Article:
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Why A/B Tests Are Just Part of the Story

Nothing is worse than expensive purchased website visitors who are not able to find their way through the checkout process or abandon part way through. To optimize web pages, A/B Tests or MVT are established testing methods and are considered as the Holy Grail of conversion optimization.

Hypotheses are always created with the goal of a better conversion or more engagement in mind. Ultimately, the success of re-positioning a button, using a different headline or a complete re-design of a landing page will be based on quantitative data.

But how often does the promise of sales fail to match the actual implementation of the method? Everybody who tested on their own already knows that good optimization strategies are only successful if you combine multiple testing methods.

If you want to be one step ahead and develop real user-oriented hypotheses you won`t be able to pass qualitative analysis methods. Only the real user behavior gives you information on how your website is perceived by the user and what your users really experience.

Do You Ask the Right Questions?

One of those qualitative methods is interaction analysis tools. Previously known under the term mousetracking, these modern variations are nowadays able to capture user interactions from mobile devices.

Those solutions capture mouse movements, keyboard entries but also touch points of real website users and they are made visible through recorded videos. Heat maps, form analysis, and scrolling maps such as aggregation forms provide insights into usability obstacles or technical errors and give you the possibility of revealing specific suspicious interaction patterns like abandonments via a drill-down mechanism.

Before a typical A/B Tests starts, you conduct a survey; meaning you are choosing a certain area which probably has the most potential of reaching your defined targets. Through insights of your customer behavior data you are able to be one step ahead in this critical phase. You can measure the potential and relevance of a test beforehand.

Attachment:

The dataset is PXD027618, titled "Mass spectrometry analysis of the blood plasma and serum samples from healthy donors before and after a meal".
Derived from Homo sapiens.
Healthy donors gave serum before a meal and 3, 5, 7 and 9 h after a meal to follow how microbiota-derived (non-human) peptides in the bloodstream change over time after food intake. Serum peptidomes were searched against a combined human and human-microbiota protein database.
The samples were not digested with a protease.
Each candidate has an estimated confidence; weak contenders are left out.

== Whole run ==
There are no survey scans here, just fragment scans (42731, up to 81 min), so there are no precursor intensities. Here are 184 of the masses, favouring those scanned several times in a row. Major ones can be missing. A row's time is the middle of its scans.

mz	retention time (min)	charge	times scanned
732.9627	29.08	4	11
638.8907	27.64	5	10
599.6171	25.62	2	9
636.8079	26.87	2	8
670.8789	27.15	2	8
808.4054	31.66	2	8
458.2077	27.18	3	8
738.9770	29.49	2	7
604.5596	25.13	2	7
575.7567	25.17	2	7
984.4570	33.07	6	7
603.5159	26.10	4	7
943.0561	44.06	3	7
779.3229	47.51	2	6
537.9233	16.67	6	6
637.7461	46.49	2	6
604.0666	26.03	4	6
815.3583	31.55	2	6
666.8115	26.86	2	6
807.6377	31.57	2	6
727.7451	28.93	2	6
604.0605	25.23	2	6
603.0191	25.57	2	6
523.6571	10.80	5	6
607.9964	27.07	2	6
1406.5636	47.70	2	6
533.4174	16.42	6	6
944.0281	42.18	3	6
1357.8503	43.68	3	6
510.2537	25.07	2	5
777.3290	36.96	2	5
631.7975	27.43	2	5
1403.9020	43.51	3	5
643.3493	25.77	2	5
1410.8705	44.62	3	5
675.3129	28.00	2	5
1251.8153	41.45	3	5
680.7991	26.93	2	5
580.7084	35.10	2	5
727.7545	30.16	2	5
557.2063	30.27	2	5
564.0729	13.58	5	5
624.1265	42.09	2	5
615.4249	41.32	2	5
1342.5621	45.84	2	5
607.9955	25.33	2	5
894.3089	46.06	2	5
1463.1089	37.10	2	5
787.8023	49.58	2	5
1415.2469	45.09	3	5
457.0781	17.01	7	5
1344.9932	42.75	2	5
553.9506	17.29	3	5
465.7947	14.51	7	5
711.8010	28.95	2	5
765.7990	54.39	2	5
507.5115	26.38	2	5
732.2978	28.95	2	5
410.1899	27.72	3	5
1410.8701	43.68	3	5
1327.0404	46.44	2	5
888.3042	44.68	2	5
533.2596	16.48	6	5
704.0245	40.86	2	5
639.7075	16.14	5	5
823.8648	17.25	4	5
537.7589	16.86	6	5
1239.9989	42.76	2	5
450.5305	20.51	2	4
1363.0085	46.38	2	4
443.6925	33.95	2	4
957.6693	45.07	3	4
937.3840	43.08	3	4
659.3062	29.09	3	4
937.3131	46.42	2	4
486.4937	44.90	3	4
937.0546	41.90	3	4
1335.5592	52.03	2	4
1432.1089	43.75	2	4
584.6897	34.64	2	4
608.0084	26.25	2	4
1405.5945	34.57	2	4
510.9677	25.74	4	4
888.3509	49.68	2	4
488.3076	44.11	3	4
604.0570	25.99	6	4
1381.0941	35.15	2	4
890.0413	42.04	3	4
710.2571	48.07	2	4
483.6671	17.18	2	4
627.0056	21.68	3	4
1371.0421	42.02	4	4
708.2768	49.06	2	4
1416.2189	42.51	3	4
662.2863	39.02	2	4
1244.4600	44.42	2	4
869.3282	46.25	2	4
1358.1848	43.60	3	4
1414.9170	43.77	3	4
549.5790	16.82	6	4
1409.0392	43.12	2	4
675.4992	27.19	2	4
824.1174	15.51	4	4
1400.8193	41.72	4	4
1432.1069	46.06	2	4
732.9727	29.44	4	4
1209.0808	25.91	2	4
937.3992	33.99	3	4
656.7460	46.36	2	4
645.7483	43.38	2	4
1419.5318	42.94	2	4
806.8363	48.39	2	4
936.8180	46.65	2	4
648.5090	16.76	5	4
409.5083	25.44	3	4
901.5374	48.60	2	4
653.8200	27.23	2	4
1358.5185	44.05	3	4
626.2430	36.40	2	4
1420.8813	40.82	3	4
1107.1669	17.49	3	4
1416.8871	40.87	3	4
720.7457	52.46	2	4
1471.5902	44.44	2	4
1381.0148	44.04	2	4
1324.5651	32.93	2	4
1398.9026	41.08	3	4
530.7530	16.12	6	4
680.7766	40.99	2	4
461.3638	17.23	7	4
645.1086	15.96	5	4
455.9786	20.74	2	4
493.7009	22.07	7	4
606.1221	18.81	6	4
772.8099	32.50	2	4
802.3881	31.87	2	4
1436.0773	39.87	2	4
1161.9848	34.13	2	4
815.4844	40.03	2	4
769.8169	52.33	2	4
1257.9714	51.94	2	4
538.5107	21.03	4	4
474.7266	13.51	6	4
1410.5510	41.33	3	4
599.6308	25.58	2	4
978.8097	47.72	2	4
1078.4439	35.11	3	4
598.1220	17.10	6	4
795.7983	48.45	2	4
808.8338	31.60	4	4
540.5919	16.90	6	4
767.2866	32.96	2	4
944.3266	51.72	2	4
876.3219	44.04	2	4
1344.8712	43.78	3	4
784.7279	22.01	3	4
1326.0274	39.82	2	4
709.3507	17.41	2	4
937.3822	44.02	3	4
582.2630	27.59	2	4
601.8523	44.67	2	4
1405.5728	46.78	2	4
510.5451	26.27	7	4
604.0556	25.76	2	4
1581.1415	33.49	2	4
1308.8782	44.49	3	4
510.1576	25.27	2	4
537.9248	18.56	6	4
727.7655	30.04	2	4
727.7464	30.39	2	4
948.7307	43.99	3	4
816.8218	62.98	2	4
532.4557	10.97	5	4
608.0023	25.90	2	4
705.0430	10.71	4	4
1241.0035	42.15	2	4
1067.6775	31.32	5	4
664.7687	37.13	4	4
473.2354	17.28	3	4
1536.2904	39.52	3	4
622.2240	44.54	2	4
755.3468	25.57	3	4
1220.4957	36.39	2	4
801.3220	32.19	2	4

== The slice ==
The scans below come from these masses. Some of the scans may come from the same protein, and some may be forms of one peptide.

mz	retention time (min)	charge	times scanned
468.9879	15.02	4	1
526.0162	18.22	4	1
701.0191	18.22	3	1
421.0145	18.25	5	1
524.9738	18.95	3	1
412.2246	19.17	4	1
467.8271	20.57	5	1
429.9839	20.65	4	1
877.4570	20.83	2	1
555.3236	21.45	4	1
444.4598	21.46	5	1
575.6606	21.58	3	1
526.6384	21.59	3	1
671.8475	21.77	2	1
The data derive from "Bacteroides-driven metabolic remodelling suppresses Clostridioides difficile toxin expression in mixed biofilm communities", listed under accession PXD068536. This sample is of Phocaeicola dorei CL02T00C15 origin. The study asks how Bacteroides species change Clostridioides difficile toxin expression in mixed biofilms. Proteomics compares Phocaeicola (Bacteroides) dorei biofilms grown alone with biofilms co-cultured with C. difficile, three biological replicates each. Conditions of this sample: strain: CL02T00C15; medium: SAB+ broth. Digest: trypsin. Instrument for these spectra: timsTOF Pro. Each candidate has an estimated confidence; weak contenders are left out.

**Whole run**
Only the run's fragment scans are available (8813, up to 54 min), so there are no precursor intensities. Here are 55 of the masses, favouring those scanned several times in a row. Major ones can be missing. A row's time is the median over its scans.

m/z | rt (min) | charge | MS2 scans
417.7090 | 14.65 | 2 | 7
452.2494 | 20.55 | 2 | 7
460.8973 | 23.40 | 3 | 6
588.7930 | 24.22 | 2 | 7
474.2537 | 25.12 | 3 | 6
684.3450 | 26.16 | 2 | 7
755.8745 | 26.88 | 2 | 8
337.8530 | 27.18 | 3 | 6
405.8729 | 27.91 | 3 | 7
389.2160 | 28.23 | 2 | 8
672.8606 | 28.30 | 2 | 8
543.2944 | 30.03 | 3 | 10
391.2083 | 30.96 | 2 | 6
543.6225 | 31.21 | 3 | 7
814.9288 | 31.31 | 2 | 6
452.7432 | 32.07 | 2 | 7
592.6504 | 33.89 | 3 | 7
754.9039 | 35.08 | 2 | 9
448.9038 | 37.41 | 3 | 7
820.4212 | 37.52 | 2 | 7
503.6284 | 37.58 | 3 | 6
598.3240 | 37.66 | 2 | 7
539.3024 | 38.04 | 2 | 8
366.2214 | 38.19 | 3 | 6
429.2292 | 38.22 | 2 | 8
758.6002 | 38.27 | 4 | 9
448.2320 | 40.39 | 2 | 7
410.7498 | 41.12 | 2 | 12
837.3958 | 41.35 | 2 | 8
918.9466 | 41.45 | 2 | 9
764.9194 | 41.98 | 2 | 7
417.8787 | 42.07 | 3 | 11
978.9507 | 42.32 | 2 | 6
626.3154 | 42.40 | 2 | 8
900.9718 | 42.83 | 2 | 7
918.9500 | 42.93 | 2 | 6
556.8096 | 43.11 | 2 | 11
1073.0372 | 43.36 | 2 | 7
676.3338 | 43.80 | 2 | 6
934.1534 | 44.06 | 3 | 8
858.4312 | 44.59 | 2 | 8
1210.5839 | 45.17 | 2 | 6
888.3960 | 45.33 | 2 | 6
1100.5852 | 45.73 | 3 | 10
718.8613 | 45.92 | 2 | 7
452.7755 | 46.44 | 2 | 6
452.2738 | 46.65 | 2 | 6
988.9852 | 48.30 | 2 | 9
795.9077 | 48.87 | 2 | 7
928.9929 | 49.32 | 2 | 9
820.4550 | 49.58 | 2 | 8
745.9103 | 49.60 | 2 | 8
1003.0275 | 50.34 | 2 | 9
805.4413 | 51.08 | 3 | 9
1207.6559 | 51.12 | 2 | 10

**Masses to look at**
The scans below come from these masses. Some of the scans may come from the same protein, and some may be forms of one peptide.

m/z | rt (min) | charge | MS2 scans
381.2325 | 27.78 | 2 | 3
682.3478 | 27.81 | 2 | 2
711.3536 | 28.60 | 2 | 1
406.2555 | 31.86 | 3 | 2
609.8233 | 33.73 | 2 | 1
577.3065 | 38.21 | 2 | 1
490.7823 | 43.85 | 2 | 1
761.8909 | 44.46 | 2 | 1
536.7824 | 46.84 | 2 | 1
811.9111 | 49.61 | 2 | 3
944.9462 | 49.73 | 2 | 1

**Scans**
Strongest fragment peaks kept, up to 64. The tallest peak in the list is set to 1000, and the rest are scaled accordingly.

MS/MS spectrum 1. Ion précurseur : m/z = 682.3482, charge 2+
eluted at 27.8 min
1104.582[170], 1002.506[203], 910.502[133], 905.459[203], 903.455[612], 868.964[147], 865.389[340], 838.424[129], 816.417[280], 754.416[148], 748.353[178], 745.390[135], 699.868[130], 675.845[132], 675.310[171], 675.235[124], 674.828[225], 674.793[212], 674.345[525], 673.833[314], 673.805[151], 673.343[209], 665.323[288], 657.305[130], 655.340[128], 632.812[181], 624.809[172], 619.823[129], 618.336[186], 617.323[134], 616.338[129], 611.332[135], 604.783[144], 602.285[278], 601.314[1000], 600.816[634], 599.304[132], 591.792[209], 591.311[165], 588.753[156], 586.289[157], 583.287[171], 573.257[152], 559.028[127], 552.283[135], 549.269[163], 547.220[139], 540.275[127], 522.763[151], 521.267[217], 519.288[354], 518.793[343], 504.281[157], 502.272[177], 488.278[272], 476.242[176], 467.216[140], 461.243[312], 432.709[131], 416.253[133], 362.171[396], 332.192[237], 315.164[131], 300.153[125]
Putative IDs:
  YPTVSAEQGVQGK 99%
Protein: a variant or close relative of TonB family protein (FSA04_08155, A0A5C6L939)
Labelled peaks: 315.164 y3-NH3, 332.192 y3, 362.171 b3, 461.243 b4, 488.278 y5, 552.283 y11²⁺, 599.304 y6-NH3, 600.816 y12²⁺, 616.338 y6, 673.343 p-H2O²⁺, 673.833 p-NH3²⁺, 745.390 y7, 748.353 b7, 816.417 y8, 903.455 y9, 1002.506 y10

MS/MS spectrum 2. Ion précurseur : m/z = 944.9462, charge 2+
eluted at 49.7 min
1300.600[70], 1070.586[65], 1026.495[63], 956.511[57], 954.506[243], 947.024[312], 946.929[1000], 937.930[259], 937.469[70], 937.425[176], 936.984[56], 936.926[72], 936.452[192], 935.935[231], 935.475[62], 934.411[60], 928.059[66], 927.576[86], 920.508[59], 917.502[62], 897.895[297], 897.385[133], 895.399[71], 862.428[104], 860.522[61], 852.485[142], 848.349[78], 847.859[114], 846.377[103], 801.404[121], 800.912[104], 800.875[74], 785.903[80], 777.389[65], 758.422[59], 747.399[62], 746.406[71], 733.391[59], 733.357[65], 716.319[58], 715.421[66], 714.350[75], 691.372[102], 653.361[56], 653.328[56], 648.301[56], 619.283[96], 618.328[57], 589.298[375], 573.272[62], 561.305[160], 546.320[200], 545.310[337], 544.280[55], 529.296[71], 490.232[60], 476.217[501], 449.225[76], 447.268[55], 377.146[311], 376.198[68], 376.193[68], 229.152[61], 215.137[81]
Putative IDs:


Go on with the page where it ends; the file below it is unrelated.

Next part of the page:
For example, if you know that 30% of your visitors are not seeing the CTA you are more likely to develop an A/B Test there and not as likely if only 5% couldn't see it.

The analysis of interactions not only compensate for the weaknesses of A/B Tests, but also provide beneficial insights into user behavior.

Reduce the Number of Test Cycles & Win Beneficial Insights With the Mix of Methods

Valid test results can only be achieved if each hypothesis is independently checked from influencing factors. This means that re-positioning a CTA and changing a headline at the same time doesn't give any evidence as to why the click rate is now higher than before. Moreover, it doesn't prove which variant is better. In the end there is just a number, leaving the question open to whether the CTA alone would have been more successful as the combination of the CTA and headline.

So if you want applicable A/B Tests you need know-how and patience, because each hypothesis should be tested against a control group. Logically, there are countless iterations and long terms to reach significant results especially with little traffic — therefore it slows down agility and raises costs.

The combination with real customer behavior data offers a new perspective on this problem. If you use interaction analysis, you are able to look over the shoulder of your visitors during their interaction with your A/B Test. You are able to see which hypothesis applies and where there is more potential. Maybe you notice that the user doesn't even realize your change, takes note of it, or does something else which you didn't expect him to do.

Quantitative data from a test can be determined by qualitative data and answering additional hypotheses, making it possible to gain insights in a short period of time and avoids expensive dead ends.

Usually, the target is a conversion. An interaction analysis stops this limitation and makes it possible to measure more soft targets for each variant. For example, it is possible to capture and quantify the engagement through the mouse movements and/or the average length of a stay on specific page areas.

State of the art User Experience Management applications offer this API for all common A/B Testing tools, enabling you to contrast and evaluate user behavior for each test variant with the session playback, heat maps, and funnel analysis.

With the combination of these methods you are able to shorten optimization processes because the insights of the user behavior are included at the earliest stage possible and without any additional development effort. The combination of using A/B Tests and interaction analysis is well worth your attention and effort, especially for complex tests with far reaching content changes and a lot of programming effort.

Choosing the Right Customer Experience Optimization Platform involves a lot of additional time and research. If you want help in the process, download the CXO Buyer's Guide

CXO Buyer's Guide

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